Consumer perception regarding the safety of self-driving vehicles remains stalled since last year in most countries, according to Examining Auto's Future: 2020 Deloitte Global Automotive Consumer Study.
In the US, nearly half of consumers (48%) think that fully self-driving cars will be unsafe, according to the study. This apprehension extends to commercial vehicles, as well. More than two thirds (68%) of consumers noted that they were concerned about commercial vehicles operating in autonomous mode on the highway.
Across most global markets covered in this year's study, just under half of respondents in several countries believed that autonomous vehicle (AV) technology will not be safe. In fact, in India and China, the percentage of people that think autonomous vehicles will not be safe has increased to 58% and 35%, respectively. This trend goes hand in hand with consumers' views on testing autonomous vehicles, with over half of consumers in India (57%) and the US (51%) concerned by the idea of autonomous vehicles being tested in areas where they live.
Deloitte surveyed more than 35,000 driving-aged consumers, from 20 countries, across the globe. Conducted online, the study helps to provide insights into a variety of critical issues impacting the automotive sector.
Consumers Don't Want to Pay for Driverless Cars
Original equipment manufacturers continue to spend billions on R&D in advanced vehicle features with the assumption that consumers will pay a premium to gain access to these advanced technologies when they appear on the market.
However, results from this year's study reinforce our past findings that achieving a return on invested capital for new technologies may be more difficult than some automakers think. Notably, consumers in the US (34%) indicate that they are not willing to pay extra for AV technology. And, for those willing to pay anything extra, it does not cover the costs required to develop and deliver the technology.
This reluctance to pay for AV technology is part of a more general unwillingness among consumers in developed economies to spend extra for other types of advanced automotive features such as connectivity. Across the globe, almost half of the survey respondents in Germany (46%), and almost a third in the US (31%) and Japan (28%), indicated they would not pay more for a vehicle that could communicate with other vehicles and with road infrastructure to improve safety.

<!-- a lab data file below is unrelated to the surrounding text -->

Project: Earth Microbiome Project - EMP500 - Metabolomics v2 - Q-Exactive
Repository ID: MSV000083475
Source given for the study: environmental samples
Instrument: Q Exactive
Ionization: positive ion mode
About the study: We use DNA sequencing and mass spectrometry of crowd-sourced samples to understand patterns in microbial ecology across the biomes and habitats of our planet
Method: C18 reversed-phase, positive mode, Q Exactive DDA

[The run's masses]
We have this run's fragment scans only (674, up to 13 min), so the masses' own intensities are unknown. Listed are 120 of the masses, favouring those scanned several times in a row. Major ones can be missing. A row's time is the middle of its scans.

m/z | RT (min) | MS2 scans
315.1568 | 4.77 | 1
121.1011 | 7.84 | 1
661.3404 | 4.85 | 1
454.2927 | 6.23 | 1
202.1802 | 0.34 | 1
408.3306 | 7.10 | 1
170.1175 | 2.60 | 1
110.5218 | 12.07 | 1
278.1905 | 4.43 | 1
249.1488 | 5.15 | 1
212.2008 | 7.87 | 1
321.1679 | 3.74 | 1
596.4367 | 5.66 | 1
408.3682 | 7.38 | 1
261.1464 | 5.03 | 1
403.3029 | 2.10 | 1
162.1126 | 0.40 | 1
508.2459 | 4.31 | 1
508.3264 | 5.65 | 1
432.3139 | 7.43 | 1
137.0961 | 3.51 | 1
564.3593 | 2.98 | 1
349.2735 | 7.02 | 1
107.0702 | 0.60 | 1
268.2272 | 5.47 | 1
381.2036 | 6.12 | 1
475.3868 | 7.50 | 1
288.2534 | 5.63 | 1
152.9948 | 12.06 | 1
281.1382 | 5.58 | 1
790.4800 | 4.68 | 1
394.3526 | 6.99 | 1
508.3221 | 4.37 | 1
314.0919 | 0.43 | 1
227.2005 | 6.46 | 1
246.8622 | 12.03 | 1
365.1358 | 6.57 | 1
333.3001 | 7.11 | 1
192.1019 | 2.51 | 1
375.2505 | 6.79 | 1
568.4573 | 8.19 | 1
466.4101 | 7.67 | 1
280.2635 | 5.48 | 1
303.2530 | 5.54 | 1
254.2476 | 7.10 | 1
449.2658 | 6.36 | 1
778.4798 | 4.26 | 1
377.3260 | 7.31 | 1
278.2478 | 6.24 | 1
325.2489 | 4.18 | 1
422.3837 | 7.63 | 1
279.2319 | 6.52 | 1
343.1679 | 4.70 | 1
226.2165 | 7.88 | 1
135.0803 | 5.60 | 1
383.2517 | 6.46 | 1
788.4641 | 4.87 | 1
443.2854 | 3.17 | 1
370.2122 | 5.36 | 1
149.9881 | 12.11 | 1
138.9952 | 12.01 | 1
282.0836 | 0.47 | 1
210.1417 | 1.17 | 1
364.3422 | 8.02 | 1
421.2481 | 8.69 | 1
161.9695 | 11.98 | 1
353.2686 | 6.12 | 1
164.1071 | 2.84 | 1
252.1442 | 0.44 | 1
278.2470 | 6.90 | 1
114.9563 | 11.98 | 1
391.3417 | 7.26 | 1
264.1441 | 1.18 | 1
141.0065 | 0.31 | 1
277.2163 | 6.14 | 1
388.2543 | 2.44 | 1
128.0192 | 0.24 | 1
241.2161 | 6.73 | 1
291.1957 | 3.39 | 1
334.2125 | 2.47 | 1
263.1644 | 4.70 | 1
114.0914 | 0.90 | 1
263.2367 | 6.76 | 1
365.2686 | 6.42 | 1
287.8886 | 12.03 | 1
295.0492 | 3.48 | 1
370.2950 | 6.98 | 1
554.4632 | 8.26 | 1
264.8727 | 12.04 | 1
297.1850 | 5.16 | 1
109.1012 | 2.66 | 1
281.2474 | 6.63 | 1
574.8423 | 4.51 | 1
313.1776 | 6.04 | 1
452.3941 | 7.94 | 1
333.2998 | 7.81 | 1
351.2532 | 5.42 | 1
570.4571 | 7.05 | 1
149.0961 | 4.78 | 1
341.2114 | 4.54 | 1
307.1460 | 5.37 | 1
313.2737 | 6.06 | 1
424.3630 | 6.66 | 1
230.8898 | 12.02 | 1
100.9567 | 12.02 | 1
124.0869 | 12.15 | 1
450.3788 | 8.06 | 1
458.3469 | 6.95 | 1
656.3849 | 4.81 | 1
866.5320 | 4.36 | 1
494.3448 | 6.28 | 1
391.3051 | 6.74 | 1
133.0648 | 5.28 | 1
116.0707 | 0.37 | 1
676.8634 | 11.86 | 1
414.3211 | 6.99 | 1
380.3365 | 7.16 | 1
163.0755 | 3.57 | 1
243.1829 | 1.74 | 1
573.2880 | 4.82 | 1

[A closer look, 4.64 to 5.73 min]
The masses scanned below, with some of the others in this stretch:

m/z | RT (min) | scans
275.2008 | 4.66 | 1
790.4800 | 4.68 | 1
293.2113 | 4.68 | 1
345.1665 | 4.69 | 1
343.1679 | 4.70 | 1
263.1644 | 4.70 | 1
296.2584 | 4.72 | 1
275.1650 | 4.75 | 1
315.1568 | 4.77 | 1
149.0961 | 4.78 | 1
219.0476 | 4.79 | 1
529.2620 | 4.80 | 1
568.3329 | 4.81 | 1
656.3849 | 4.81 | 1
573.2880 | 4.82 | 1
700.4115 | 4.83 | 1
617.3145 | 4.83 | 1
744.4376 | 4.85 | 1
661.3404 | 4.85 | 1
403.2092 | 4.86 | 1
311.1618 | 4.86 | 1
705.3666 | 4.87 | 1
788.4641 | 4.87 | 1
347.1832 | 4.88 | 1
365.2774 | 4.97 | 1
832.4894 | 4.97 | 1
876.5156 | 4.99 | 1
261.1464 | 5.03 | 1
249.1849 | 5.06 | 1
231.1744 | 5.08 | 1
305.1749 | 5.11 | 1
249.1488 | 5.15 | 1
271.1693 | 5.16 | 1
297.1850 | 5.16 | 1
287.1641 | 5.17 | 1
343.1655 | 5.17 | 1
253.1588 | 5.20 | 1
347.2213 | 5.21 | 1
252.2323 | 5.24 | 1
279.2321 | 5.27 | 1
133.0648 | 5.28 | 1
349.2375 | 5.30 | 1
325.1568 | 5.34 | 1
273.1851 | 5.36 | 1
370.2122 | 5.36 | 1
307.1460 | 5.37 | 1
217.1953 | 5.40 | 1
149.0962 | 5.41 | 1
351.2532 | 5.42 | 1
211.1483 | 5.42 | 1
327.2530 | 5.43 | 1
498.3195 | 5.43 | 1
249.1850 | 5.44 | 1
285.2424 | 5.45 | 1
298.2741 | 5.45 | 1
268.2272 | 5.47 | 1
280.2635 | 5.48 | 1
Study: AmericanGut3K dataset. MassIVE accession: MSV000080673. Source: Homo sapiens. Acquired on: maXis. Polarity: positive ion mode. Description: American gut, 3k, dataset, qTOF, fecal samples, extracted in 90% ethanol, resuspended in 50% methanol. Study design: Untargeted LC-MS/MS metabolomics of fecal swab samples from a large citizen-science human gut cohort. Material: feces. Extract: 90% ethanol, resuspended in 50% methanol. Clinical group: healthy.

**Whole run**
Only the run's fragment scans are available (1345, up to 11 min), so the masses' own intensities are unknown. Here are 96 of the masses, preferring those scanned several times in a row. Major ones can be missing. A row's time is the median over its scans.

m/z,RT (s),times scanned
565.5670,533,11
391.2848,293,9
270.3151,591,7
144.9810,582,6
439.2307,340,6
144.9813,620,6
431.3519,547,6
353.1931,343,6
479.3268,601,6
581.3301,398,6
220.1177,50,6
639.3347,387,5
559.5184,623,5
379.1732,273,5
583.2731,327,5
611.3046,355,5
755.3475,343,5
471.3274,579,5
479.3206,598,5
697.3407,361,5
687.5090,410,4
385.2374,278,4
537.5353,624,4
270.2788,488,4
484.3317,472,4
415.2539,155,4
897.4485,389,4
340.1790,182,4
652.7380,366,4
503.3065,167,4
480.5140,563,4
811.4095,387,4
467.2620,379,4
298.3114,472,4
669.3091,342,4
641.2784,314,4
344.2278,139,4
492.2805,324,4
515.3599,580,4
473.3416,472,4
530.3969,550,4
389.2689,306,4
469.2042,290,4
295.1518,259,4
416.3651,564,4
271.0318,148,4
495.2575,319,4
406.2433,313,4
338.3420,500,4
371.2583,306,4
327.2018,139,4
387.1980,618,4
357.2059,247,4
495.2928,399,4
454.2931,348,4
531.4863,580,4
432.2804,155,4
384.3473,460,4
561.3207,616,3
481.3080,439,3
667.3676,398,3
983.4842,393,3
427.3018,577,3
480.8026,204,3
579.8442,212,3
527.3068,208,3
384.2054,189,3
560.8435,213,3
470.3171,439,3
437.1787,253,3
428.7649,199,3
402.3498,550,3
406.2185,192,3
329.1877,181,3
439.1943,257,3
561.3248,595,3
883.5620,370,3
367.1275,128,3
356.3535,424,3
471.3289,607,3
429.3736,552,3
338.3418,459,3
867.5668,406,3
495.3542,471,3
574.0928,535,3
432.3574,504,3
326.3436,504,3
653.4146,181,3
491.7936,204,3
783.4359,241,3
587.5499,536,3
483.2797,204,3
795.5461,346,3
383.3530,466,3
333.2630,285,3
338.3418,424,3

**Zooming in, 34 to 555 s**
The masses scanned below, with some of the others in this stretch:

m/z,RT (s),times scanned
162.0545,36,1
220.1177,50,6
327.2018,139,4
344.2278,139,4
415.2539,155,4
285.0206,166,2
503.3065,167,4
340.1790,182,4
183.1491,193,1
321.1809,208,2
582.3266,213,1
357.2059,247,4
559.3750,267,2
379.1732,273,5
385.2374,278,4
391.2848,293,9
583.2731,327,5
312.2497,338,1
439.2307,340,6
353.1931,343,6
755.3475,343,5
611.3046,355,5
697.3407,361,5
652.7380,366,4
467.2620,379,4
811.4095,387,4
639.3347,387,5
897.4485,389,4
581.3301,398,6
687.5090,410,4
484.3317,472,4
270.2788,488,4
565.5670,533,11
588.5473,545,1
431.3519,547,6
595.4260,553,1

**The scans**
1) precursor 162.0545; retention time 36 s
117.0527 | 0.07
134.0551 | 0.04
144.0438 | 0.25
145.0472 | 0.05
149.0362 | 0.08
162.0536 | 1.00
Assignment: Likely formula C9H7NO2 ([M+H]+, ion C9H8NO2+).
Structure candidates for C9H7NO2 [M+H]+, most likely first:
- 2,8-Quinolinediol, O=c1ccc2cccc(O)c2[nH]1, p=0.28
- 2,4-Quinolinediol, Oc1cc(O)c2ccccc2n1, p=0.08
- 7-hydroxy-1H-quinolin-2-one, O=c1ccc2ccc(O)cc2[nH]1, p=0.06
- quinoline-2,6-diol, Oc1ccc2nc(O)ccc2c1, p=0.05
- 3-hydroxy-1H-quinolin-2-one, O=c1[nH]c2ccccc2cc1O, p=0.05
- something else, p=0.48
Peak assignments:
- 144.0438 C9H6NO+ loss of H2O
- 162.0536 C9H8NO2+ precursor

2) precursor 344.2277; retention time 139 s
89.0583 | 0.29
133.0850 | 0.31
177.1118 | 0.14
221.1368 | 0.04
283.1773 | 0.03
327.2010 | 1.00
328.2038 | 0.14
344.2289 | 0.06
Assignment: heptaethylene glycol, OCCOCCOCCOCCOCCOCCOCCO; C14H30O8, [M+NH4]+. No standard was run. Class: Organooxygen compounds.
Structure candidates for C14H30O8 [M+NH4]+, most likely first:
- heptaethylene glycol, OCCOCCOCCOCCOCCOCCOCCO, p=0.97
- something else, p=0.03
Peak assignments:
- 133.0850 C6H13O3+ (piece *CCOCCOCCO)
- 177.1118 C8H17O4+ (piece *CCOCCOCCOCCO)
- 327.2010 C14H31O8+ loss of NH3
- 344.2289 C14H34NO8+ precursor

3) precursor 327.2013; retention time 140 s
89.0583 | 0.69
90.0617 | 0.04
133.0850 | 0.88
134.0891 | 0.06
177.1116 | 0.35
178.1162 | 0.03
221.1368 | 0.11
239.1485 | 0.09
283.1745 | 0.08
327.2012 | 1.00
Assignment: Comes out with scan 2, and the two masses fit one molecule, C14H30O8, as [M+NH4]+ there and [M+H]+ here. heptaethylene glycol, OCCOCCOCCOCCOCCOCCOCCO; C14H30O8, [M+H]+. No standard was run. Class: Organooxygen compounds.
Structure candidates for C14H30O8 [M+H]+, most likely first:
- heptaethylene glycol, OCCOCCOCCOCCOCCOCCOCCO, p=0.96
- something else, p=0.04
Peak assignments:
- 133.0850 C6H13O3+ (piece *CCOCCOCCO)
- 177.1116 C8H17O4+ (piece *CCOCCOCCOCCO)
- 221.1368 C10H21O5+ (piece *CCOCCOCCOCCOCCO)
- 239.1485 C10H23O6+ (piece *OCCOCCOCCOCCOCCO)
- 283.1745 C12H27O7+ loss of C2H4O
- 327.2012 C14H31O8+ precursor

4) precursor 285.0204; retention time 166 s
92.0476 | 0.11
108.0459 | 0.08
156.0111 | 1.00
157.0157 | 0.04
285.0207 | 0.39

Stakeholders across the automotive industry are currently facing challenges when it comes to business models and product portfolios as they are forced to rethink long term investments while not getting left behind. Underlying these massive R&D investments is the assumption that consumers will actually pay for advanced vehicle technologies when they appear on the market. However, as consumer skepticism gains momentum, automakers should rationalize returns on invested capital to remain profitable as consumers' desires to purchase new technologies continue to wane and shift gears to the realities of electrified vehicles.
Vehicle Connectivity, Privacy and Security Concerns Remain
When it comes to advantages of increased connectivity in vehicles, consumers are split on whether it's worth it. People in India (80%) and China (76%) are embracing the idea at over twice the rate compared to Germany (36%), followed by the US (46%).
In the meantime, opinions differ on specific concerns around connectivity, including the security of biometric data generated and shared by connected vehicles. Notably, in India where consumers believe increased connectivity is beneficial, the majority (69%) have concerns about privacy and data security. These same concerns are also high among the majority of other countries, including Germany (62%) and the US (59%).
On the contrary, who consumers would trust the most to manage the data being generated and shared by a connected car remains a mixed bag across the globe as automotive OEMs are not necessarily their choice, with fewer than 40% of consumers in most countries selecting OEMs for this role.